SALEM, Ore. -- An Oregon lawmaker is working on a new bill to stop charities that don't tell the truth to the state about their histories of discipline, after seeing a KATU report about the problem.
State Representative Vicki Berger, R-Salem, said she wants the bill to give the state more tools and more power to go after dishonest charities.
"Absolutely, they should tell the truth," said Berger about the charities. "Everyone should tell the truth, but particularly any organization asking anything of Oregonians should be honest and up forward about it."
Charities that register in Oregon are required to tell the state if they have a history of disciplinary actions in other states. The KATU Problem Solvers investigation showed that many charities tell the state that they do not, when they actually do, including charities that have thousands of dollars in fines and disciplinary agreements.
"And that's what makes you angry," said Berger. "I thought, 'This is something we can fix.'"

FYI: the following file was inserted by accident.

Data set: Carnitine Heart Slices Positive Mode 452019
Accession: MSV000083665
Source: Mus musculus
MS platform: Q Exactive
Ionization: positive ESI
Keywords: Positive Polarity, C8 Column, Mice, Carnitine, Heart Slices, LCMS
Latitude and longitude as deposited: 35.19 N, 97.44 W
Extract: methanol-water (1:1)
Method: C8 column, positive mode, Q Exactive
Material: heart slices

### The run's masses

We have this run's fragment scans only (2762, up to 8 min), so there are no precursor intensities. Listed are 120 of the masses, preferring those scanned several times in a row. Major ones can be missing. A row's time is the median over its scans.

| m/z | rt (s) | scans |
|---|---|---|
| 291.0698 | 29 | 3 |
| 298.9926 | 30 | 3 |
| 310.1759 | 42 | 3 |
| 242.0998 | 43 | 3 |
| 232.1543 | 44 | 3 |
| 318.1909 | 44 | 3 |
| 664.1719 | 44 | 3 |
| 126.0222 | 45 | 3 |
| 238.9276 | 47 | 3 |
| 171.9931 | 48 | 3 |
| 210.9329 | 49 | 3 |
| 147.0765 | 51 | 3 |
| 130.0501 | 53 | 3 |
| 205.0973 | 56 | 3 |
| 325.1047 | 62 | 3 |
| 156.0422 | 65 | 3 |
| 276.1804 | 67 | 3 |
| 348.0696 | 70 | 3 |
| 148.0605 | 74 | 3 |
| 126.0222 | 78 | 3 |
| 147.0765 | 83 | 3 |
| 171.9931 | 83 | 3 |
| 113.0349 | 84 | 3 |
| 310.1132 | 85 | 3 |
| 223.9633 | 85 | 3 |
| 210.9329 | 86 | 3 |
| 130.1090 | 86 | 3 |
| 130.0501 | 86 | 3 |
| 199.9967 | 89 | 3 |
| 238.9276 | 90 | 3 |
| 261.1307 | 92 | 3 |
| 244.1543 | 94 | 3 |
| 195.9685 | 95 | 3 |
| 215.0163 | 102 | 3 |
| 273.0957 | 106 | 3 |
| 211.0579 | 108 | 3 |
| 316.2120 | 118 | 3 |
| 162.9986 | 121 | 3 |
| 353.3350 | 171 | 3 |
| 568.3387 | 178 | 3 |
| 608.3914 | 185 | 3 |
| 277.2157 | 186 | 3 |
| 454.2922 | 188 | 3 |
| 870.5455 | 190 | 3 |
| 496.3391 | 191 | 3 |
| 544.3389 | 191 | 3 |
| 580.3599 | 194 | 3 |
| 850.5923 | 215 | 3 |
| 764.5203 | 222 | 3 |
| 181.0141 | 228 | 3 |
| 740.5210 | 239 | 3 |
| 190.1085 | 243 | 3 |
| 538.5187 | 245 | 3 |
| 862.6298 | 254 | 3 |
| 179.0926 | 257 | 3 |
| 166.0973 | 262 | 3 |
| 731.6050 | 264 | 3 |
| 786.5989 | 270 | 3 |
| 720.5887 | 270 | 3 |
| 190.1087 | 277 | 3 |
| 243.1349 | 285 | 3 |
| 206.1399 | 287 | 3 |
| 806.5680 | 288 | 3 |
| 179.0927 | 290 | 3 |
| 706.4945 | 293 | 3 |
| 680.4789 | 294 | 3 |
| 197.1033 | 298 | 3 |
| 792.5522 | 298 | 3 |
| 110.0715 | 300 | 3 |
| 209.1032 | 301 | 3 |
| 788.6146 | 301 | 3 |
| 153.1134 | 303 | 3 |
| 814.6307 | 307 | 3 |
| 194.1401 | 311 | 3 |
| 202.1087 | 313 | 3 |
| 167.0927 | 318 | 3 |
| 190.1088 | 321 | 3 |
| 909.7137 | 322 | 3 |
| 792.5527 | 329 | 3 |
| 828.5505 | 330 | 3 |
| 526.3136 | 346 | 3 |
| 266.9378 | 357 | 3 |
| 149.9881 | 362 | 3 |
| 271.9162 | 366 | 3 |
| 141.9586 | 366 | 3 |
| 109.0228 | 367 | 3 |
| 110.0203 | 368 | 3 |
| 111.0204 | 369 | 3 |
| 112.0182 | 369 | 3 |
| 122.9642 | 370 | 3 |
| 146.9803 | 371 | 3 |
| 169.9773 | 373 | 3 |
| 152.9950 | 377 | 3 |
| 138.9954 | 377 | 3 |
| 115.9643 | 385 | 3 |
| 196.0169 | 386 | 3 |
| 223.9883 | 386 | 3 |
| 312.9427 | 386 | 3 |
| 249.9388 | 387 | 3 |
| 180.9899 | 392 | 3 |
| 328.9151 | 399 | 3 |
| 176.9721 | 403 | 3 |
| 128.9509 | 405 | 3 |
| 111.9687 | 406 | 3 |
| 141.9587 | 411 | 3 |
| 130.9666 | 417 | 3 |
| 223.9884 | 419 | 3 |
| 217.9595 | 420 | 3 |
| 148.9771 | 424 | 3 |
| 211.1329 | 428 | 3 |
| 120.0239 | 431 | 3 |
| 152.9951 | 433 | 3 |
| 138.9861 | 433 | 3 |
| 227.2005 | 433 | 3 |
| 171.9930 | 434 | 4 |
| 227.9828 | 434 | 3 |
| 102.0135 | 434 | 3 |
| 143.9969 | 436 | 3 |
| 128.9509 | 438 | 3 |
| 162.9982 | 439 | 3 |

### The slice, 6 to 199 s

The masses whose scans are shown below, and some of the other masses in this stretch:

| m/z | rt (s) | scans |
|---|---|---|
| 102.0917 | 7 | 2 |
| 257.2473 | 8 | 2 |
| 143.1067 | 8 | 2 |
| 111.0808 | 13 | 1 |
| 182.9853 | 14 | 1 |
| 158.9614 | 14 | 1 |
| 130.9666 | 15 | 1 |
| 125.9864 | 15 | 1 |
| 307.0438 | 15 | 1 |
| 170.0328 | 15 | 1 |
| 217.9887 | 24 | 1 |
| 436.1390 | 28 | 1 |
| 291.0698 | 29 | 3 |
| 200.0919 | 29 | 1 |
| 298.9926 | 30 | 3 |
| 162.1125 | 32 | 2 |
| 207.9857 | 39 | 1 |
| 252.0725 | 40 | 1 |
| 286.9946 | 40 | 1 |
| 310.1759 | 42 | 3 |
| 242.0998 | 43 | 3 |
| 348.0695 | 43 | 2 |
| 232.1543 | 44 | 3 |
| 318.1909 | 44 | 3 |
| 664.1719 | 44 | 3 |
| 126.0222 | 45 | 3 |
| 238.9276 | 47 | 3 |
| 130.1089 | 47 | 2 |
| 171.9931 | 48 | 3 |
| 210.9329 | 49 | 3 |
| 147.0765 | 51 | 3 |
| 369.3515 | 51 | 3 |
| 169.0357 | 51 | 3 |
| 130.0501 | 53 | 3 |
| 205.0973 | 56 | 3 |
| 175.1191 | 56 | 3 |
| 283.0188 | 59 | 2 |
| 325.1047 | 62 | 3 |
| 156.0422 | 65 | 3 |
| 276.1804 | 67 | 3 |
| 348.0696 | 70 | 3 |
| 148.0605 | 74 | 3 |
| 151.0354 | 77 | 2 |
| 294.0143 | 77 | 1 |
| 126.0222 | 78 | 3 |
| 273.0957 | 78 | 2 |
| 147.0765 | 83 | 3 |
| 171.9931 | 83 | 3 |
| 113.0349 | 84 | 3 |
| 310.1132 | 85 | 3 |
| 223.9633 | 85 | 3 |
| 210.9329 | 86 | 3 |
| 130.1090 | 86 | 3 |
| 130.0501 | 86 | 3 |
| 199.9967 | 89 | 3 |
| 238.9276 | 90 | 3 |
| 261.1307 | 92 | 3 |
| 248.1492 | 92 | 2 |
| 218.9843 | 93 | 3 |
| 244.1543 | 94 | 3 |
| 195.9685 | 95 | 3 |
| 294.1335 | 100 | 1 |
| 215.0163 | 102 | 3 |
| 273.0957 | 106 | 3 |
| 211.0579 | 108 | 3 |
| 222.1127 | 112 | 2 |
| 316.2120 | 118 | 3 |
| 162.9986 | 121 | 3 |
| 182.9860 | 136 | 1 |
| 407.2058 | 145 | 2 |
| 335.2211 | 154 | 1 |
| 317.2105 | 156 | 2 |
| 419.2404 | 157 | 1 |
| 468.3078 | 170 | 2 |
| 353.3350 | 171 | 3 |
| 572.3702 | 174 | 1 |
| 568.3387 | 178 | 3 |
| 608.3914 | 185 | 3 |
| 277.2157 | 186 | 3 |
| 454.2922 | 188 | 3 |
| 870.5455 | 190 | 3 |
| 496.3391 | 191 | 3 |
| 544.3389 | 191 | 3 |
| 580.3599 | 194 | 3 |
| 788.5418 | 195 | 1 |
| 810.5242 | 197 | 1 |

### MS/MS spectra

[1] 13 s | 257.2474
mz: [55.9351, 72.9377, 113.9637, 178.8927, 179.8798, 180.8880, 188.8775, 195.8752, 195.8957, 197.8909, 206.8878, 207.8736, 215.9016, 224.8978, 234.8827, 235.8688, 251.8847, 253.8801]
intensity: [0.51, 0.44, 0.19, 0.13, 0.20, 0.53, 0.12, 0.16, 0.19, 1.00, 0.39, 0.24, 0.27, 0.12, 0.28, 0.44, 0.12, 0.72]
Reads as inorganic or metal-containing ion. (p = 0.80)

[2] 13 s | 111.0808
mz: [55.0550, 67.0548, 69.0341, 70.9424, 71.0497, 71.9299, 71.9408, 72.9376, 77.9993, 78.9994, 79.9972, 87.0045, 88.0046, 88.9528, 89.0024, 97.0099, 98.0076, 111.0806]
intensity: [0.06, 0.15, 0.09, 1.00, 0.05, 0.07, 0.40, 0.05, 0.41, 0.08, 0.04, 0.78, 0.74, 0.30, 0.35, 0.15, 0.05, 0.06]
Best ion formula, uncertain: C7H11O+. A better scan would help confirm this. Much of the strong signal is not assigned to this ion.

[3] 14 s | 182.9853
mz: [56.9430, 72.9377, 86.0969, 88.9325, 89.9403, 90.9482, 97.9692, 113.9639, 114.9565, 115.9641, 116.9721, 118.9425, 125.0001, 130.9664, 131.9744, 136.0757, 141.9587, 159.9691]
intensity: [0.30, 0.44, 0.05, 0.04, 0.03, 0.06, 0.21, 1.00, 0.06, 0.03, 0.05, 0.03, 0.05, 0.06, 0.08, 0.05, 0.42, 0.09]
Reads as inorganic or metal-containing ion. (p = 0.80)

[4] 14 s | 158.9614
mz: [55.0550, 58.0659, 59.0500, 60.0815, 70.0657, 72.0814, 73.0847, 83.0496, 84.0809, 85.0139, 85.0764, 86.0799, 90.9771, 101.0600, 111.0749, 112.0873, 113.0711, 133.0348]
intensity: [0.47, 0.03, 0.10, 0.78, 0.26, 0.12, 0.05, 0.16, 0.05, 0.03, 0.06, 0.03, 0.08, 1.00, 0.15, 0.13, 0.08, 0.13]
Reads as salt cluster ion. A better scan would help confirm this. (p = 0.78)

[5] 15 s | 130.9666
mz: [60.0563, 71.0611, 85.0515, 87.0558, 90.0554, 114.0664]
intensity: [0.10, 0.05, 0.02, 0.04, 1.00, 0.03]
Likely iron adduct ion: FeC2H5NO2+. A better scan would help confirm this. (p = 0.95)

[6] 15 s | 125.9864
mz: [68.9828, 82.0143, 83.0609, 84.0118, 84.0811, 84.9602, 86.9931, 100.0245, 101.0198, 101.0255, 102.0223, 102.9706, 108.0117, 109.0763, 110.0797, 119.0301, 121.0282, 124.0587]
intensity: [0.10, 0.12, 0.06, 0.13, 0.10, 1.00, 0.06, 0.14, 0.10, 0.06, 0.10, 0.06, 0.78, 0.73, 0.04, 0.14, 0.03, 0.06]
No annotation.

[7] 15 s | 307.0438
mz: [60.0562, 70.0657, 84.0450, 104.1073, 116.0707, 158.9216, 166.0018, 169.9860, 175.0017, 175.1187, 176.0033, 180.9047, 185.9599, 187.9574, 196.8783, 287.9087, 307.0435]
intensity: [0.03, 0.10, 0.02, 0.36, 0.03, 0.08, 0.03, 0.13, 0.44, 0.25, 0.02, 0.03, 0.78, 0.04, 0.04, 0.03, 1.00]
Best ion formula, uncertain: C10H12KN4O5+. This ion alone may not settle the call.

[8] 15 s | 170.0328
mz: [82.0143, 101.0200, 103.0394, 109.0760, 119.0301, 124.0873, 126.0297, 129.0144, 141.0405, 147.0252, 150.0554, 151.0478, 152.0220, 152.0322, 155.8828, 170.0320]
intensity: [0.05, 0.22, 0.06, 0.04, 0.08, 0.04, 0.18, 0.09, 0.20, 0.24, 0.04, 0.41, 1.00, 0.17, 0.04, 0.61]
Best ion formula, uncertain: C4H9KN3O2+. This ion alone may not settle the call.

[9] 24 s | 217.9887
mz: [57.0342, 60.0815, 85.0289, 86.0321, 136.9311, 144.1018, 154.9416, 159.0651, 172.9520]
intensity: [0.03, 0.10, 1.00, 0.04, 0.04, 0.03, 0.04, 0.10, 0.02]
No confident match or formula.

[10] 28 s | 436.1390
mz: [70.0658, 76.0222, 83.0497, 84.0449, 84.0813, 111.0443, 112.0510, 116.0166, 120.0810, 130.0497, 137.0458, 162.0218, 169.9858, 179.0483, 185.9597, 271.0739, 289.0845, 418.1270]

Berger said current laws don't give the Attorney General's Office the strength it needs to take care of the problem. The bill would change that, Berger said.
"The A.G. can go after them and say, 'You lied to us, we're going to revoke. Or we're going to fine you. Or you have to resubmit and if it's not correct, then you are no longer allowed to be a charity. That's my goal," said Berger.
Berger plans to introduce the bill in the upcoming legislative session.
"Right now, we're giving to charities," Berger said. "It's Christmas time and we need to know the money is going to the services we're trying to support and not going to scams or out-of-state people who aren't doing right by us."